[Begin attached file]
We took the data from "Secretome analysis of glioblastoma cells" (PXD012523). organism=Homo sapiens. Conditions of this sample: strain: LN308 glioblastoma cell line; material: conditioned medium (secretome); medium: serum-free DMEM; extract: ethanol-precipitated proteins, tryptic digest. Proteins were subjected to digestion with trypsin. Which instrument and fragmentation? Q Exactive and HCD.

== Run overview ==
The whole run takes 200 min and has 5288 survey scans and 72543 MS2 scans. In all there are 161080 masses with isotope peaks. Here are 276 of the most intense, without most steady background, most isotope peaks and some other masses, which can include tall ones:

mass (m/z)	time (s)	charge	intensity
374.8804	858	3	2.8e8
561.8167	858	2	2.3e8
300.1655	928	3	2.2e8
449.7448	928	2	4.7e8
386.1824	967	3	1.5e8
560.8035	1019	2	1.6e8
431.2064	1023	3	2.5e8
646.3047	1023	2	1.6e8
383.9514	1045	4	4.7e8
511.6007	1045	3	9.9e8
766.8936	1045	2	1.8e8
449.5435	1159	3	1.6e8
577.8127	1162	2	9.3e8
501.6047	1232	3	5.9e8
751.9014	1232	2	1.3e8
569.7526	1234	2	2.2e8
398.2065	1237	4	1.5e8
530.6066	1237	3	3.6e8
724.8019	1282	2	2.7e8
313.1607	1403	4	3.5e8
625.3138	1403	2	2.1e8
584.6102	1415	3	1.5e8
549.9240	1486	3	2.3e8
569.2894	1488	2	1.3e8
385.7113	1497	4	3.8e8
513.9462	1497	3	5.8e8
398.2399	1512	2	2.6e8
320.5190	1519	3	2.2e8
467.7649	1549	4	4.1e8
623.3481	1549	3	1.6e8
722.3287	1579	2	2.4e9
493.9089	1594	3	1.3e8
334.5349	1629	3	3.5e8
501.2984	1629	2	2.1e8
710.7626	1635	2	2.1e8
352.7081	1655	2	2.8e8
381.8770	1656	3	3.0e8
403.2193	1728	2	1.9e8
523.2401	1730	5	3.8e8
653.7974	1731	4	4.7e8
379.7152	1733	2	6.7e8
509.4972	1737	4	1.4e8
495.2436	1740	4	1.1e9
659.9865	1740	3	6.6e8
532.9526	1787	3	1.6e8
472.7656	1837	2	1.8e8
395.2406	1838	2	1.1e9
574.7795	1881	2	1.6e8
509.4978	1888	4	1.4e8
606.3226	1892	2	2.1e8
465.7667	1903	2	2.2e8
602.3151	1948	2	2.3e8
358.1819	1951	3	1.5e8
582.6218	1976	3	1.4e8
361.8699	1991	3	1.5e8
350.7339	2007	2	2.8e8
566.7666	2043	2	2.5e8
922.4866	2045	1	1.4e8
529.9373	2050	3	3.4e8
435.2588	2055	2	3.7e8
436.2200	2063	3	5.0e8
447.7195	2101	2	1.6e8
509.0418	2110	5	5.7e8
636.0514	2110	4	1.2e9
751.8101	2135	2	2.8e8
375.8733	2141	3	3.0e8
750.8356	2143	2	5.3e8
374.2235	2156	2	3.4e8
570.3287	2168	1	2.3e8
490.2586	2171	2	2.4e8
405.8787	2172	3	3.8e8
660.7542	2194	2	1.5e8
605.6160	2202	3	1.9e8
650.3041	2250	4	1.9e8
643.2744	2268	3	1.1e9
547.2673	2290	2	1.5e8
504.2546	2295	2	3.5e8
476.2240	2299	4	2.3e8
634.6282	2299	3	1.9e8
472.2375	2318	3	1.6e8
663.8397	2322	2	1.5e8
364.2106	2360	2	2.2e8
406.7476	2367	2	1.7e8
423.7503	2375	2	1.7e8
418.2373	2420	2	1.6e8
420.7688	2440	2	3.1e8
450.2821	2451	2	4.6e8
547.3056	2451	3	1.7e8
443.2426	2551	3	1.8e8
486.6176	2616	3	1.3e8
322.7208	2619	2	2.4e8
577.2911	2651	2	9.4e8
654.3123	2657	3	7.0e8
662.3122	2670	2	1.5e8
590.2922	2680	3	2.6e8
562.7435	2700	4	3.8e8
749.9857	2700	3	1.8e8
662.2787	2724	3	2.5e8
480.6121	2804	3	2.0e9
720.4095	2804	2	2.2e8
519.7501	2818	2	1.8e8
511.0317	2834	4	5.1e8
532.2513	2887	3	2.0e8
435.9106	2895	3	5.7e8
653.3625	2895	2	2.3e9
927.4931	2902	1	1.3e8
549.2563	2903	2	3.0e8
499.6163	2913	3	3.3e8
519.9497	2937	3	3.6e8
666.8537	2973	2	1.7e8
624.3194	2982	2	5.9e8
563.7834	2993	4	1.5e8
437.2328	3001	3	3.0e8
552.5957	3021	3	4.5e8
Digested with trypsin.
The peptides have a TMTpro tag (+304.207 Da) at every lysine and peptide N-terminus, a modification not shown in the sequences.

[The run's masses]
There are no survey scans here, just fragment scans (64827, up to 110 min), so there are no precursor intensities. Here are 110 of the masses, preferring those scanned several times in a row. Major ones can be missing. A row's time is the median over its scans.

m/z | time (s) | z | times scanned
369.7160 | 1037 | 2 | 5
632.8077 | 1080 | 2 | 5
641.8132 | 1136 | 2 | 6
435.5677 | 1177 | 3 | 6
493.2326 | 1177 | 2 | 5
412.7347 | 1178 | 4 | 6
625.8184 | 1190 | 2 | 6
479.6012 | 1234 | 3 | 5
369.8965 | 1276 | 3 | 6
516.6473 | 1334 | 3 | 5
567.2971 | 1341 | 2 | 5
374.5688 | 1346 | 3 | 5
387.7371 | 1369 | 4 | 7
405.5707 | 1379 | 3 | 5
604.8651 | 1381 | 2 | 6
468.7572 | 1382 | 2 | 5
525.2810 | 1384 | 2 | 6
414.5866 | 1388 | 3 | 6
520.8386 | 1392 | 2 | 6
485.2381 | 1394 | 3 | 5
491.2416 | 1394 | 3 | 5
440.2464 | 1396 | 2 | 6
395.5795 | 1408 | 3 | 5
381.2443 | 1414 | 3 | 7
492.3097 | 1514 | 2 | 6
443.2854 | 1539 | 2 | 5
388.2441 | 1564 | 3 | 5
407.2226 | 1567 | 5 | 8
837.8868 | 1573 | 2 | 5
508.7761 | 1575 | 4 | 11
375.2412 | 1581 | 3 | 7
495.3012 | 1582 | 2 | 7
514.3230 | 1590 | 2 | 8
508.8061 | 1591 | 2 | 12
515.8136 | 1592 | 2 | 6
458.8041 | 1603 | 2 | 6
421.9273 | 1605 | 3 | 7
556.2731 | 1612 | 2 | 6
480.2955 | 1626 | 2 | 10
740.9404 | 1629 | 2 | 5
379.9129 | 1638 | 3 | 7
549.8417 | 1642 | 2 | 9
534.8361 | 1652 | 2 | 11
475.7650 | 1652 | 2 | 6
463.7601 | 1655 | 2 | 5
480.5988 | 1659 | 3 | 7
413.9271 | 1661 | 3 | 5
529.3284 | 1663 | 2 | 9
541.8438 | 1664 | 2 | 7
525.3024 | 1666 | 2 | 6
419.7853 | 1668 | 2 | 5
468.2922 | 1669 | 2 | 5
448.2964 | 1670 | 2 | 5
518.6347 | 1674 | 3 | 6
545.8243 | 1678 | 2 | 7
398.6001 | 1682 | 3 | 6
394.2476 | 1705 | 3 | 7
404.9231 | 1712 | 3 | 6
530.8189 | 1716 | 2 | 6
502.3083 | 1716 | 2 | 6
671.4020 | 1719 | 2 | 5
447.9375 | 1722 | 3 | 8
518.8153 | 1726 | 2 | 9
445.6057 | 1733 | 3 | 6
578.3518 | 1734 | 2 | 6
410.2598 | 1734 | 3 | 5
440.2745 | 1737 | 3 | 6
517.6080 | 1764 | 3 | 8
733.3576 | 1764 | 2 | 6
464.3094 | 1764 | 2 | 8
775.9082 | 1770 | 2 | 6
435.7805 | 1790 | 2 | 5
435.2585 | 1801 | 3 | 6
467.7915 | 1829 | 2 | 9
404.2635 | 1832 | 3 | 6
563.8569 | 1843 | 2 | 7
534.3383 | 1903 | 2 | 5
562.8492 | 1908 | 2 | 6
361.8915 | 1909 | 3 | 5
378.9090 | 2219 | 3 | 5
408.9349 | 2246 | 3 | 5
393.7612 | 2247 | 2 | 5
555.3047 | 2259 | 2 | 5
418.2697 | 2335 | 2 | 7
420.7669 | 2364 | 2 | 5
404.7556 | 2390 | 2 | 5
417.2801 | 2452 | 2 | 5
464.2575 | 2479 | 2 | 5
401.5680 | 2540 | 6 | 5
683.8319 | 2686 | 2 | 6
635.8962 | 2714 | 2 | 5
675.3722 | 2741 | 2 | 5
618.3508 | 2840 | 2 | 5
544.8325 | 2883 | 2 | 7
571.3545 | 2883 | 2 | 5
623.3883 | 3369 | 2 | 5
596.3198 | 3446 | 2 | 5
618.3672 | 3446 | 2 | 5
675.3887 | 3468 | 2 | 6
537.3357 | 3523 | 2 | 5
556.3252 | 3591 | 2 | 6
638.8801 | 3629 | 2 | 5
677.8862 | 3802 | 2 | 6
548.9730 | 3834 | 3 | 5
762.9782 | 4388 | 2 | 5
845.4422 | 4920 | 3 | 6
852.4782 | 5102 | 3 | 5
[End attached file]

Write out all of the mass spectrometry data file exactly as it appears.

We took the data from "Secretome analysis of glioblastoma cells" (PXD012523). organism=Homo sapiens. Conditions of this sample: strain: LN308 glioblastoma cell line; material: conditioned medium (secretome); medium: serum-free DMEM; extract: ethanol-precipitated proteins, tryptic digest. Proteins were subjected to digestion with trypsin. Which instrument and fragmentation? Q Exactive and HCD.

== Run overview ==
The whole run takes 200 min and has 5288 survey scans and 72543 MS2 scans. In all there are 161080 masses with isotope peaks. Here are 276 of the most intense, without most steady background, most isotope peaks and some other masses, which can include tall ones:

mass (m/z)	time (s)	charge	intensity
374.8804	858	3	2.8e8
561.8167	858	2	2.3e8
300.1655	928	3	2.2e8
449.7448	928	2	4.7e8
386.1824	967	3	1.5e8
560.8035	1019	2	1.6e8
431.2064	1023	3	2.5e8
646.3047	1023	2	1.6e8
383.9514	1045	4	4.7e8
511.6007	1045	3	9.9e8
766.8936	1045	2	1.8e8
449.5435	1159	3	1.6e8
577.8127	1162	2	9.3e8
501.6047	1232	3	5.9e8
751.9014	1232	2	1.3e8
569.7526	1234	2	2.2e8
398.2065	1237	4	1.5e8
530.6066	1237	3	3.6e8
724.8019	1282	2	2.7e8
313.1607	1403	4	3.5e8
625.3138	1403	2	2.1e8
584.6102	1415	3	1.5e8
549.9240	1486	3	2.3e8
569.2894	1488	2	1.3e8
385.7113	1497	4	3.8e8
513.9462	1497	3	5.8e8
398.2399	1512	2	2.6e8
320.5190	1519	3	2.2e8
467.7649	1549	4	4.1e8
623.3481	1549	3	1.6e8
722.3287	1579	2	2.4e9
493.9089	1594	3	1.3e8
334.5349	1629	3	3.5e8
501.2984	1629	2	2.1e8
710.7626	1635	2	2.1e8
352.7081	1655	2	2.8e8
381.8770	1656	3	3.0e8
403.2193	1728	2	1.9e8
523.2401	1730	5	3.8e8
653.7974	1731	4	4.7e8
379.7152	1733	2	6.7e8
509.4972	1737	4	1.4e8
495.2436	1740	4	1.1e9
659.9865	1740	3	6.6e8
532.9526	1787	3	1.6e8
472.7656	1837	2	1.8e8
395.2406	1838	2	1.1e9
574.7795	1881	2	1.6e8
509.4978	1888	4	1.4e8
606.3226	1892	2	2.1e8
465.7667	1903	2	2.2e8
602.3151	1948	2	2.3e8
358.1819	1951	3	1.5e8
582.6218	1976	3	1.4e8
361.8699	1991	3	1.5e8
350.7339	2007	2	2.8e8
566.7666	2043	2	2.5e8
922.4866	2045	1	1.4e8
529.9373	2050	3	3.4e8
435.2588	2055	2	3.7e8
436.2200	2063	3	5.0e8
447.7195	2101	2	1.6e8
509.0418	2110	5	5.7e8
636.0514	2110	4	1.2e9
751.8101	2135	2	2.8e8
375.8733	2141	3	3.0e8
750.8356	2143	2	5.3e8
374.2235	2156	2	3.4e8
570.3287	2168	1	2.3e8
490.2586	2171	2	2.4e8
405.8787	2172	3	3.8e8
660.7542	2194	2	1.5e8
605.6160	2202	3	1.9e8
650.3041	2250	4	1.9e8
643.2744	2268	3	1.1e9
547.2673	2290	2	1.5e8
504.2546	2295	2	3.5e8
476.2240	2299	4	2.3e8
634.6282	2299	3	1.9e8
472.2375	2318	3	1.6e8
663.8397	2322	2	1.5e8
364.2106	2360	2	2.2e8
406.7476	2367	2	1.7e8
423.7503	2375	2	1.7e8
418.2373	2420	2	1.6e8
420.7688	2440	2	3.1e8
450.2821	2451	2	4.6e8
547.3056	2451	3	1.7e8
443.2426	2551	3	1.8e8
486.6176	2616	3	1.3e8
322.7208	2619	2	2.4e8
577.2911	2651	2	9.4e8
654.3123	2657	3	7.0e8
662.3122	2670	2	1.5e8
590.2922	2680	3	2.6e8
562.7435	2700	4	3.8e8
749.9857	2700	3	1.8e8
662.2787	2724	3	2.5e8
480.6121	2804	3	2.0e9
720.4095	2804	2	2.2e8
519.7501	2818	2	1.8e8
511.0317	2834	4	5.1e8
532.2513	2887	3	2.0e8
435.9106	2895	3	5.7e8
653.3625	2895	2	2.3e9
927.4931	2902	1	1.3e8
549.2563	2903	2	3.0e8
499.6163	2913	3	3.3e8
519.9497	2937	3	3.6e8
666.8537	2973	2	1.7e8
624.3194	2982	2	5.9e8
563.7834	2993	4	1.5e8
437.2328	3001	3	3.0e8
552.5957	3021	3	4.5e8
Digested with trypsin.
The peptides have a TMTpro tag (+304.207 Da) at every lysine and peptide N-terminus, a modification not shown in the sequences.

[The run's masses]
There are no survey scans here, just fragment scans (64827, up to 110 min), so there are no precursor intensities. Here are 110 of the masses, preferring those scanned several times in a row. Major ones can be missing. A row's time is the median over its scans.

m/z | time (s) | z | times scanned
369.7160 | 1037 | 2 | 5
632.8077 | 1080 | 2 | 5
641.8132 | 1136 | 2 | 6
435.5677 | 1177 | 3 | 6
493.2326 | 1177 | 2 | 5
412.7347 | 1178 | 4 | 6
625.8184 | 1190 | 2 | 6
479.6012 | 1234 | 3 | 5
369.8965 | 1276 | 3 | 6
516.6473 | 1334 | 3 | 5
567.2971 | 1341 | 2 | 5
374.5688 | 1346 | 3 | 5
387.7371 | 1369 | 4 | 7
405.5707 | 1379 | 3 | 5
604.8651 | 1381 | 2 | 6
468.7572 | 1382 | 2 | 5
525.2810 | 1384 | 2 | 6
414.5866 | 1388 | 3 | 6
520.8386 | 1392 | 2 | 6
485.2381 | 1394 | 3 | 5
491.2416 | 1394 | 3 | 5
440.2464 | 1396 | 2 | 6
395.5795 | 1408 | 3 | 5
381.2443 | 1414 | 3 | 7
492.3097 | 1514 | 2 | 6
443.2854 | 1539 | 2 | 5
388.2441 | 1564 | 3 | 5
407.2226 | 1567 | 5 | 8
837.8868 | 1573 | 2 | 5
508.7761 | 1575 | 4 | 11
375.2412 | 1581 | 3 | 7
495.3012 | 1582 | 2 | 7
514.3230 | 1590 | 2 | 8
508.8061 | 1591 | 2 | 12
515.8136 | 1592 | 2 | 6
458.8041 | 1603 | 2 | 6
421.9273 | 1605 | 3 | 7
556.2731 | 1612 | 2 | 6
480.2955 | 1626 | 2 | 10
740.9404 | 1629 | 2 | 5
379.9129 | 1638 | 3 | 7
549.8417 | 1642 | 2 | 9
534.8361 | 1652 | 2 | 11
475.7650 | 1652 | 2 | 6
463.7601 | 1655 | 2 | 5
480.5988 | 1659 | 3 | 7
413.9271 | 1661 | 3 | 5
529.3284 | 1663 | 2 | 9
541.8438 | 1664 | 2 | 7
525.3024 | 1666 | 2 | 6
419.7853 | 1668 | 2 | 5
468.2922 | 1669 | 2 | 5
448.2964 | 1670 | 2 | 5
518.6347 | 1674 | 3 | 6
545.8243 | 1678 | 2 | 7
398.6001 | 1682 | 3 | 6
394.2476 | 1705 | 3 | 7
404.9231 | 1712 | 3 | 6
530.8189 | 1716 | 2 | 6
502.3083 | 1716 | 2 | 6
671.4020 | 1719 | 2 | 5
447.9375 | 1722 | 3 | 8
518.8153 | 1726 | 2 | 9
445.6057 | 1733 | 3 | 6
578.3518 | 1734 | 2 | 6
410.2598 | 1734 | 3 | 5
440.2745 | 1737 | 3 | 6
517.6080 | 1764 | 3 | 8
733.3576 | 1764 | 2 | 6
464.3094 | 1764 | 2 | 8
775.9082 | 1770 | 2 | 6
435.7805 | 1790 | 2 | 5
435.2585 | 1801 | 3 | 6
467.7915 | 1829 | 2 | 9
404.2635 | 1832 | 3 | 6
563.8569 | 1843 | 2 | 7
534.3383 | 1903 | 2 | 5
562.8492 | 1908 | 2 | 6
361.8915 | 1909 | 3 | 5
378.9090 | 2219 | 3 | 5
408.9349 | 2246 | 3 | 5
393.7612 | 2247 | 2 | 5
555.3047 | 2259 | 2 | 5
418.2697 | 2335 | 2 | 7
420.7669 | 2364 | 2 | 5
404.7556 | 2390 | 2 | 5
417.2801 | 2452 | 2 | 5
464.2575 | 2479 | 2 | 5
401.5680 | 2540 | 6 | 5
683.8319 | 2686 | 2 | 6
635.8962 | 2714 | 2 | 5
675.3722 | 2741 | 2 | 5
618.3508 | 2840 | 2 | 5
544.8325 | 2883 | 2 | 7
571.3545 | 2883 | 2 | 5
623.3883 | 3369 | 2 | 5
596.3198 | 3446 | 2 | 5
618.3672 | 3446 | 2 | 5
675.3887 | 3468 | 2 | 6
537.3357 | 3523 | 2 | 5
556.3252 | 3591 | 2 | 6
638.8801 | 3629 | 2 | 5
677.8862 | 3802 | 2 | 6
548.9730 | 3834 | 3 | 5
762.9782 | 4388 | 2 | 5
845.4422 | 4920 | 3 | 6
852.4782 | 5102 | 3 | 5